A pithy summary from R. de la Broise, Bossuet and the Bible, 1890, pp. 160-1:
“To preach the word of God, to go hear the word of God,” these are the expressive words of the Christian language. They neatly outline one of the distinct characteristics of preaching, one of the points which make the genre absolutely proper to Christianity, and nothing else in antiquity corresponds to it. In the Christian Church, the Bible is the “word of God,” and the preacher is only its herald and interpreter; his first duty is to know it well, to also know well the most established commentaries, and to transmit it without alteration or corruption; his originality, to distribute it a propos, to take from this bottomless treasure that which meets the circumstances and the hearer, to make heard from this divine word justly what is necessary, and from there appropriate applications.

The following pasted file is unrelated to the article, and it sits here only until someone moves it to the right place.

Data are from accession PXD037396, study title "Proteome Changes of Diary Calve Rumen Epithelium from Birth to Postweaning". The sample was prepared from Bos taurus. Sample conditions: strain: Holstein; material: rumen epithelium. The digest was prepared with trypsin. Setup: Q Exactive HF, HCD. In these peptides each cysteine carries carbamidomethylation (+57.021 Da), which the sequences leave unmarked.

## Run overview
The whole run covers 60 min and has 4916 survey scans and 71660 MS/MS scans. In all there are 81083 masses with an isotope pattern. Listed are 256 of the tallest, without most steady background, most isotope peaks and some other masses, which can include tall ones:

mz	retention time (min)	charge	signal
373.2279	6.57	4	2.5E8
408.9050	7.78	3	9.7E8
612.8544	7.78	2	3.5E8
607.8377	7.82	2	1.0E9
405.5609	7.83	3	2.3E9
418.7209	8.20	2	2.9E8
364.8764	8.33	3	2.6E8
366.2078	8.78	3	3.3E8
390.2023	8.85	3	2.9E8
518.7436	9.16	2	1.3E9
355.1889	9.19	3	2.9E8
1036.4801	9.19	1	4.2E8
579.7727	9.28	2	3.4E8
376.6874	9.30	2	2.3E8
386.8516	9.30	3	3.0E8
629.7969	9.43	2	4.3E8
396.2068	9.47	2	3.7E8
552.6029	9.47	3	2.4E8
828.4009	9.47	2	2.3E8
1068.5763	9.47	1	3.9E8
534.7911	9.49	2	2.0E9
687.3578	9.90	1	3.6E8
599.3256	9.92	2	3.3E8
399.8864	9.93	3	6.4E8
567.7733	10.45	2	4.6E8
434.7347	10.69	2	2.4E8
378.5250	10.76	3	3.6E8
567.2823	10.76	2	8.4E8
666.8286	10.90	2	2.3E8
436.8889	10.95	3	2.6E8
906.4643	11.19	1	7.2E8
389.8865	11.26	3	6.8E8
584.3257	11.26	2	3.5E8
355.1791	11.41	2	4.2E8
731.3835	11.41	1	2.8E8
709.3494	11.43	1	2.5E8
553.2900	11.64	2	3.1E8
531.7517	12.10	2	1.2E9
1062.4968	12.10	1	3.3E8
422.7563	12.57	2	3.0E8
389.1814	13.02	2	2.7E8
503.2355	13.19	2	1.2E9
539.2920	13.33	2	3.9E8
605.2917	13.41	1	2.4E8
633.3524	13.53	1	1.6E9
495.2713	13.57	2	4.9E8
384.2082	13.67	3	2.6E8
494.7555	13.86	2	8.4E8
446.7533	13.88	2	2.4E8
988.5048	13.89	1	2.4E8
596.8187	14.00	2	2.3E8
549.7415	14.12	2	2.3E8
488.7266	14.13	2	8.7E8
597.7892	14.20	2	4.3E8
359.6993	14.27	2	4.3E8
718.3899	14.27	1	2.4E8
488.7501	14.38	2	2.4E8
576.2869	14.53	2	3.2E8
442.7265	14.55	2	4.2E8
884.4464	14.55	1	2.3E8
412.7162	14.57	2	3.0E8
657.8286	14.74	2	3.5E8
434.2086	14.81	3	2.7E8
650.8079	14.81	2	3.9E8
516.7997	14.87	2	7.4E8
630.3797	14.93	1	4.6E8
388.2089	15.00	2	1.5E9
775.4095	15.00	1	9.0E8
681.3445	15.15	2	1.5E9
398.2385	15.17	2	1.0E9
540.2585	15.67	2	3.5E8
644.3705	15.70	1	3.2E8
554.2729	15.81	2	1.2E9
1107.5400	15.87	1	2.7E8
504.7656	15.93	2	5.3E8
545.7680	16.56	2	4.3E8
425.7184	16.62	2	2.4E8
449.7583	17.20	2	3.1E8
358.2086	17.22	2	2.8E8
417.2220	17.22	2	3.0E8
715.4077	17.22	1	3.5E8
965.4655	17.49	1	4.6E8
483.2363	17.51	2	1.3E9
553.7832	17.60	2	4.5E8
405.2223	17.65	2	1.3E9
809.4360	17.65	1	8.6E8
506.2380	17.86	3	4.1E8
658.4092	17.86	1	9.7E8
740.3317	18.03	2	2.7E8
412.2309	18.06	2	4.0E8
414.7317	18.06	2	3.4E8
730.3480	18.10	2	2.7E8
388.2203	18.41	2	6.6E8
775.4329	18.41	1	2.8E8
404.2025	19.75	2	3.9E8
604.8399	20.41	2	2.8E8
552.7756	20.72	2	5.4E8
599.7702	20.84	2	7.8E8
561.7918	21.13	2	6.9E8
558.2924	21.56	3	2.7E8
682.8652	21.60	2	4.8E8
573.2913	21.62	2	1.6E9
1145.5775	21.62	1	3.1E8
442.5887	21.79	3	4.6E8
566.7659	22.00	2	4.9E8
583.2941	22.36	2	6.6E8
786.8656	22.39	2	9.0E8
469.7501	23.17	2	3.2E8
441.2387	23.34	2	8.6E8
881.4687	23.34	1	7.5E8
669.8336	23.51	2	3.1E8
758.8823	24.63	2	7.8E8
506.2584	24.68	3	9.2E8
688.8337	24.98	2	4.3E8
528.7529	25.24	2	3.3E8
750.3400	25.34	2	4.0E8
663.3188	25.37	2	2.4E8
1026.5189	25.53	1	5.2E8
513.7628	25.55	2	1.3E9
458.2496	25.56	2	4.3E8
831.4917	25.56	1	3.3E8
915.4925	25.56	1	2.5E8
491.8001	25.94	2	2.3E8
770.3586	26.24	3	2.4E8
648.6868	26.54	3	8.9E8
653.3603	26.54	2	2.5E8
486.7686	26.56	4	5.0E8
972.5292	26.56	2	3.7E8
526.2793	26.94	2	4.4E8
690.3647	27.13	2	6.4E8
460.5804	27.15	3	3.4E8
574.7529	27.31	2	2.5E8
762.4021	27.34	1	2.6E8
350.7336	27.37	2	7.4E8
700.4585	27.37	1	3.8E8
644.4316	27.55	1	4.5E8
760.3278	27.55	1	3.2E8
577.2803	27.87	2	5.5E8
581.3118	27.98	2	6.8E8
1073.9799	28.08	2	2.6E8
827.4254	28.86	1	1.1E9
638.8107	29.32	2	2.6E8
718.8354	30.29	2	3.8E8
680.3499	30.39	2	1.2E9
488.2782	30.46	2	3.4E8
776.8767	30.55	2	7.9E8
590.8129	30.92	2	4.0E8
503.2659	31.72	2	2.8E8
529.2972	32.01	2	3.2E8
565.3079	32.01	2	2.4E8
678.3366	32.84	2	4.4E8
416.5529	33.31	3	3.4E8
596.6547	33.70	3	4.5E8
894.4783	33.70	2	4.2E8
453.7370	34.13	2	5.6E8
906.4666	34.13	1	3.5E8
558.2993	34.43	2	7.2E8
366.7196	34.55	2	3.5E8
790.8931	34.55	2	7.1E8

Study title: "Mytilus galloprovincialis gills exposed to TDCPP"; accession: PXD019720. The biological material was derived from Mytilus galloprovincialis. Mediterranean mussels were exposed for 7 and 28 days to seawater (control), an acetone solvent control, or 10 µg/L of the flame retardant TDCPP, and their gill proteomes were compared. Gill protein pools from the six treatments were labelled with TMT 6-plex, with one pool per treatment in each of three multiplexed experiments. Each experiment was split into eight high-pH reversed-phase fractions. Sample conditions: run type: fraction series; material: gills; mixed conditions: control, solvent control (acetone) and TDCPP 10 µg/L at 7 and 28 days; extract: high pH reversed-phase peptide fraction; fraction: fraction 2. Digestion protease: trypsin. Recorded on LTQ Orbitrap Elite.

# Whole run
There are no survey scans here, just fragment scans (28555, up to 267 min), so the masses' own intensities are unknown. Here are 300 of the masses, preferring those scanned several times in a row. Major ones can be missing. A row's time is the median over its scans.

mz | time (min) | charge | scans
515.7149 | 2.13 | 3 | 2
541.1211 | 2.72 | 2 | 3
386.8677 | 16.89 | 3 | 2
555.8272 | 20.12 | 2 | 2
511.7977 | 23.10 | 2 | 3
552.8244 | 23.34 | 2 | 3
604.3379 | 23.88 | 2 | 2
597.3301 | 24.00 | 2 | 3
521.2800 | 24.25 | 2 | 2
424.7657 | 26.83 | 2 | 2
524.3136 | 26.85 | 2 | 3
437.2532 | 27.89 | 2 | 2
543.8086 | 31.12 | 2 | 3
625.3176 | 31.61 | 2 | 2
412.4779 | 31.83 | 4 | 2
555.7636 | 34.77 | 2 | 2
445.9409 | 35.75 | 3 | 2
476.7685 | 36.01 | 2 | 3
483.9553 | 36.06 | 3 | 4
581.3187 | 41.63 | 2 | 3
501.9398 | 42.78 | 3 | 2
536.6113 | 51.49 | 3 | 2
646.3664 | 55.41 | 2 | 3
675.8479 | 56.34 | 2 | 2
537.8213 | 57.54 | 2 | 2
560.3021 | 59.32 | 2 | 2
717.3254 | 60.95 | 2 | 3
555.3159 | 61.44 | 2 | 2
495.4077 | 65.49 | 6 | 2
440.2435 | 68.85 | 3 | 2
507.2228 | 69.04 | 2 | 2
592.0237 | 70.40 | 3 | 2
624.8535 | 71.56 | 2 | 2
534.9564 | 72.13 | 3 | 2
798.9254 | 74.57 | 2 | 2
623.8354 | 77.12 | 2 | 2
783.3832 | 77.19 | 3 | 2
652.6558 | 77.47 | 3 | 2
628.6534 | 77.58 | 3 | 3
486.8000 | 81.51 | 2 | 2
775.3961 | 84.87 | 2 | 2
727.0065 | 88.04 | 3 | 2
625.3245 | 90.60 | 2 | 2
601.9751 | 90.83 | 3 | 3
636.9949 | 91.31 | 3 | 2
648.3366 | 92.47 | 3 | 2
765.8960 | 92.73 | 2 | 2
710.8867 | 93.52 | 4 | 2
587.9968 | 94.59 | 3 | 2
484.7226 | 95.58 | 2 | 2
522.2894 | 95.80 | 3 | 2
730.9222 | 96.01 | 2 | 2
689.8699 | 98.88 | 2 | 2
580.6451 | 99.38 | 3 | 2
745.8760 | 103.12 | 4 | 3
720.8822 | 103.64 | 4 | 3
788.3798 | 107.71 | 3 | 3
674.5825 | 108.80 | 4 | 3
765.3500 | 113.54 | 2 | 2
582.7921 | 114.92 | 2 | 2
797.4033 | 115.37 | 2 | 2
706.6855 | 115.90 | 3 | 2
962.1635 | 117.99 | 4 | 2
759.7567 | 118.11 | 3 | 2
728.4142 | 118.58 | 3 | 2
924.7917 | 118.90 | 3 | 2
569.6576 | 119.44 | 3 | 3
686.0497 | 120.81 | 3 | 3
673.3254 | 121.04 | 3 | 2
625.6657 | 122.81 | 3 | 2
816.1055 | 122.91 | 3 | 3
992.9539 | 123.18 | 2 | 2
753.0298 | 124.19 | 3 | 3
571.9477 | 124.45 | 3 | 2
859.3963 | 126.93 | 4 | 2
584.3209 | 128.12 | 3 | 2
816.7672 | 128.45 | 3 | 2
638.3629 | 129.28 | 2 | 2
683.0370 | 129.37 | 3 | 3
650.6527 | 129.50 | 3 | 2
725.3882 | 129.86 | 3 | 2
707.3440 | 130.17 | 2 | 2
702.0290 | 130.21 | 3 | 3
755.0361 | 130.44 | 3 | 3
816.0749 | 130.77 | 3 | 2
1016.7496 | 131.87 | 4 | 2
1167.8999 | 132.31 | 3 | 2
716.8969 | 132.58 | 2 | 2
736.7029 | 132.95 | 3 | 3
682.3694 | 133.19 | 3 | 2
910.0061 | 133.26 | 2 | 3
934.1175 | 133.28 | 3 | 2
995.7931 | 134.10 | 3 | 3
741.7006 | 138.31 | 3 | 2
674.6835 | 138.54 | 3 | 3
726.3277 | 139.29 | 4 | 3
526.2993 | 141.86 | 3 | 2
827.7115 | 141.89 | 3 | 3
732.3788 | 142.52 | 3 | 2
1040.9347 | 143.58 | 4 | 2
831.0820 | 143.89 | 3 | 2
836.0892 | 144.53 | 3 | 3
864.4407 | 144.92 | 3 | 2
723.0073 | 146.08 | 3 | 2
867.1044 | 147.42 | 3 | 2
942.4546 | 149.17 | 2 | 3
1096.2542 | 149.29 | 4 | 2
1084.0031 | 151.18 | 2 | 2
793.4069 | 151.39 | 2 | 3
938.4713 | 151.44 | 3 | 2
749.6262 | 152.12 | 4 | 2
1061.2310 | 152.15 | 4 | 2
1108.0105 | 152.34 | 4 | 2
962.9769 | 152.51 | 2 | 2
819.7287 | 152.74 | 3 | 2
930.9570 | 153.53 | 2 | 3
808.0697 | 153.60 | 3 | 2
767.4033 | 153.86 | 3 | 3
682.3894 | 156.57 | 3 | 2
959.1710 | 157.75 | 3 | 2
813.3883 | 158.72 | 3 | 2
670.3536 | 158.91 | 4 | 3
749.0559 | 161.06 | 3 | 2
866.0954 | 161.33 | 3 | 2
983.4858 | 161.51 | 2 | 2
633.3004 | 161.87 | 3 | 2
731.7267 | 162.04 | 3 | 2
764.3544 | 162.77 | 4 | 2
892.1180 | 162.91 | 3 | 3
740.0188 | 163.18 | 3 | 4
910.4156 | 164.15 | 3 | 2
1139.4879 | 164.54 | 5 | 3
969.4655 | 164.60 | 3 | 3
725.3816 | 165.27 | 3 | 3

Jack Miffleton started out at St. Mary’s Seminary in Baltimore. That shouldn’t be strange to regulars on this blog: it was also the starting point of the trio who produced Songs for the Masses. It’s a pedigree that has largely been forgotten. And that’s sad; this is a good folk production that needs a revival.
The title wouldn’t pass muster in this obsessive day of ours, but the “skins” part refers to percussion, something that didn’t always pass muster in a day when percussion was thought in some quarters to be secular at best and pagan at worst. But Miffleton and his musicians make good use of it; the album is reminiscent, more than anything else, of God Unlimited, although some of the pieces echo The Keyhole as well. There are some very powerful pieces on the album (“Cry Alice.”) The Mass propers are at a minimum here.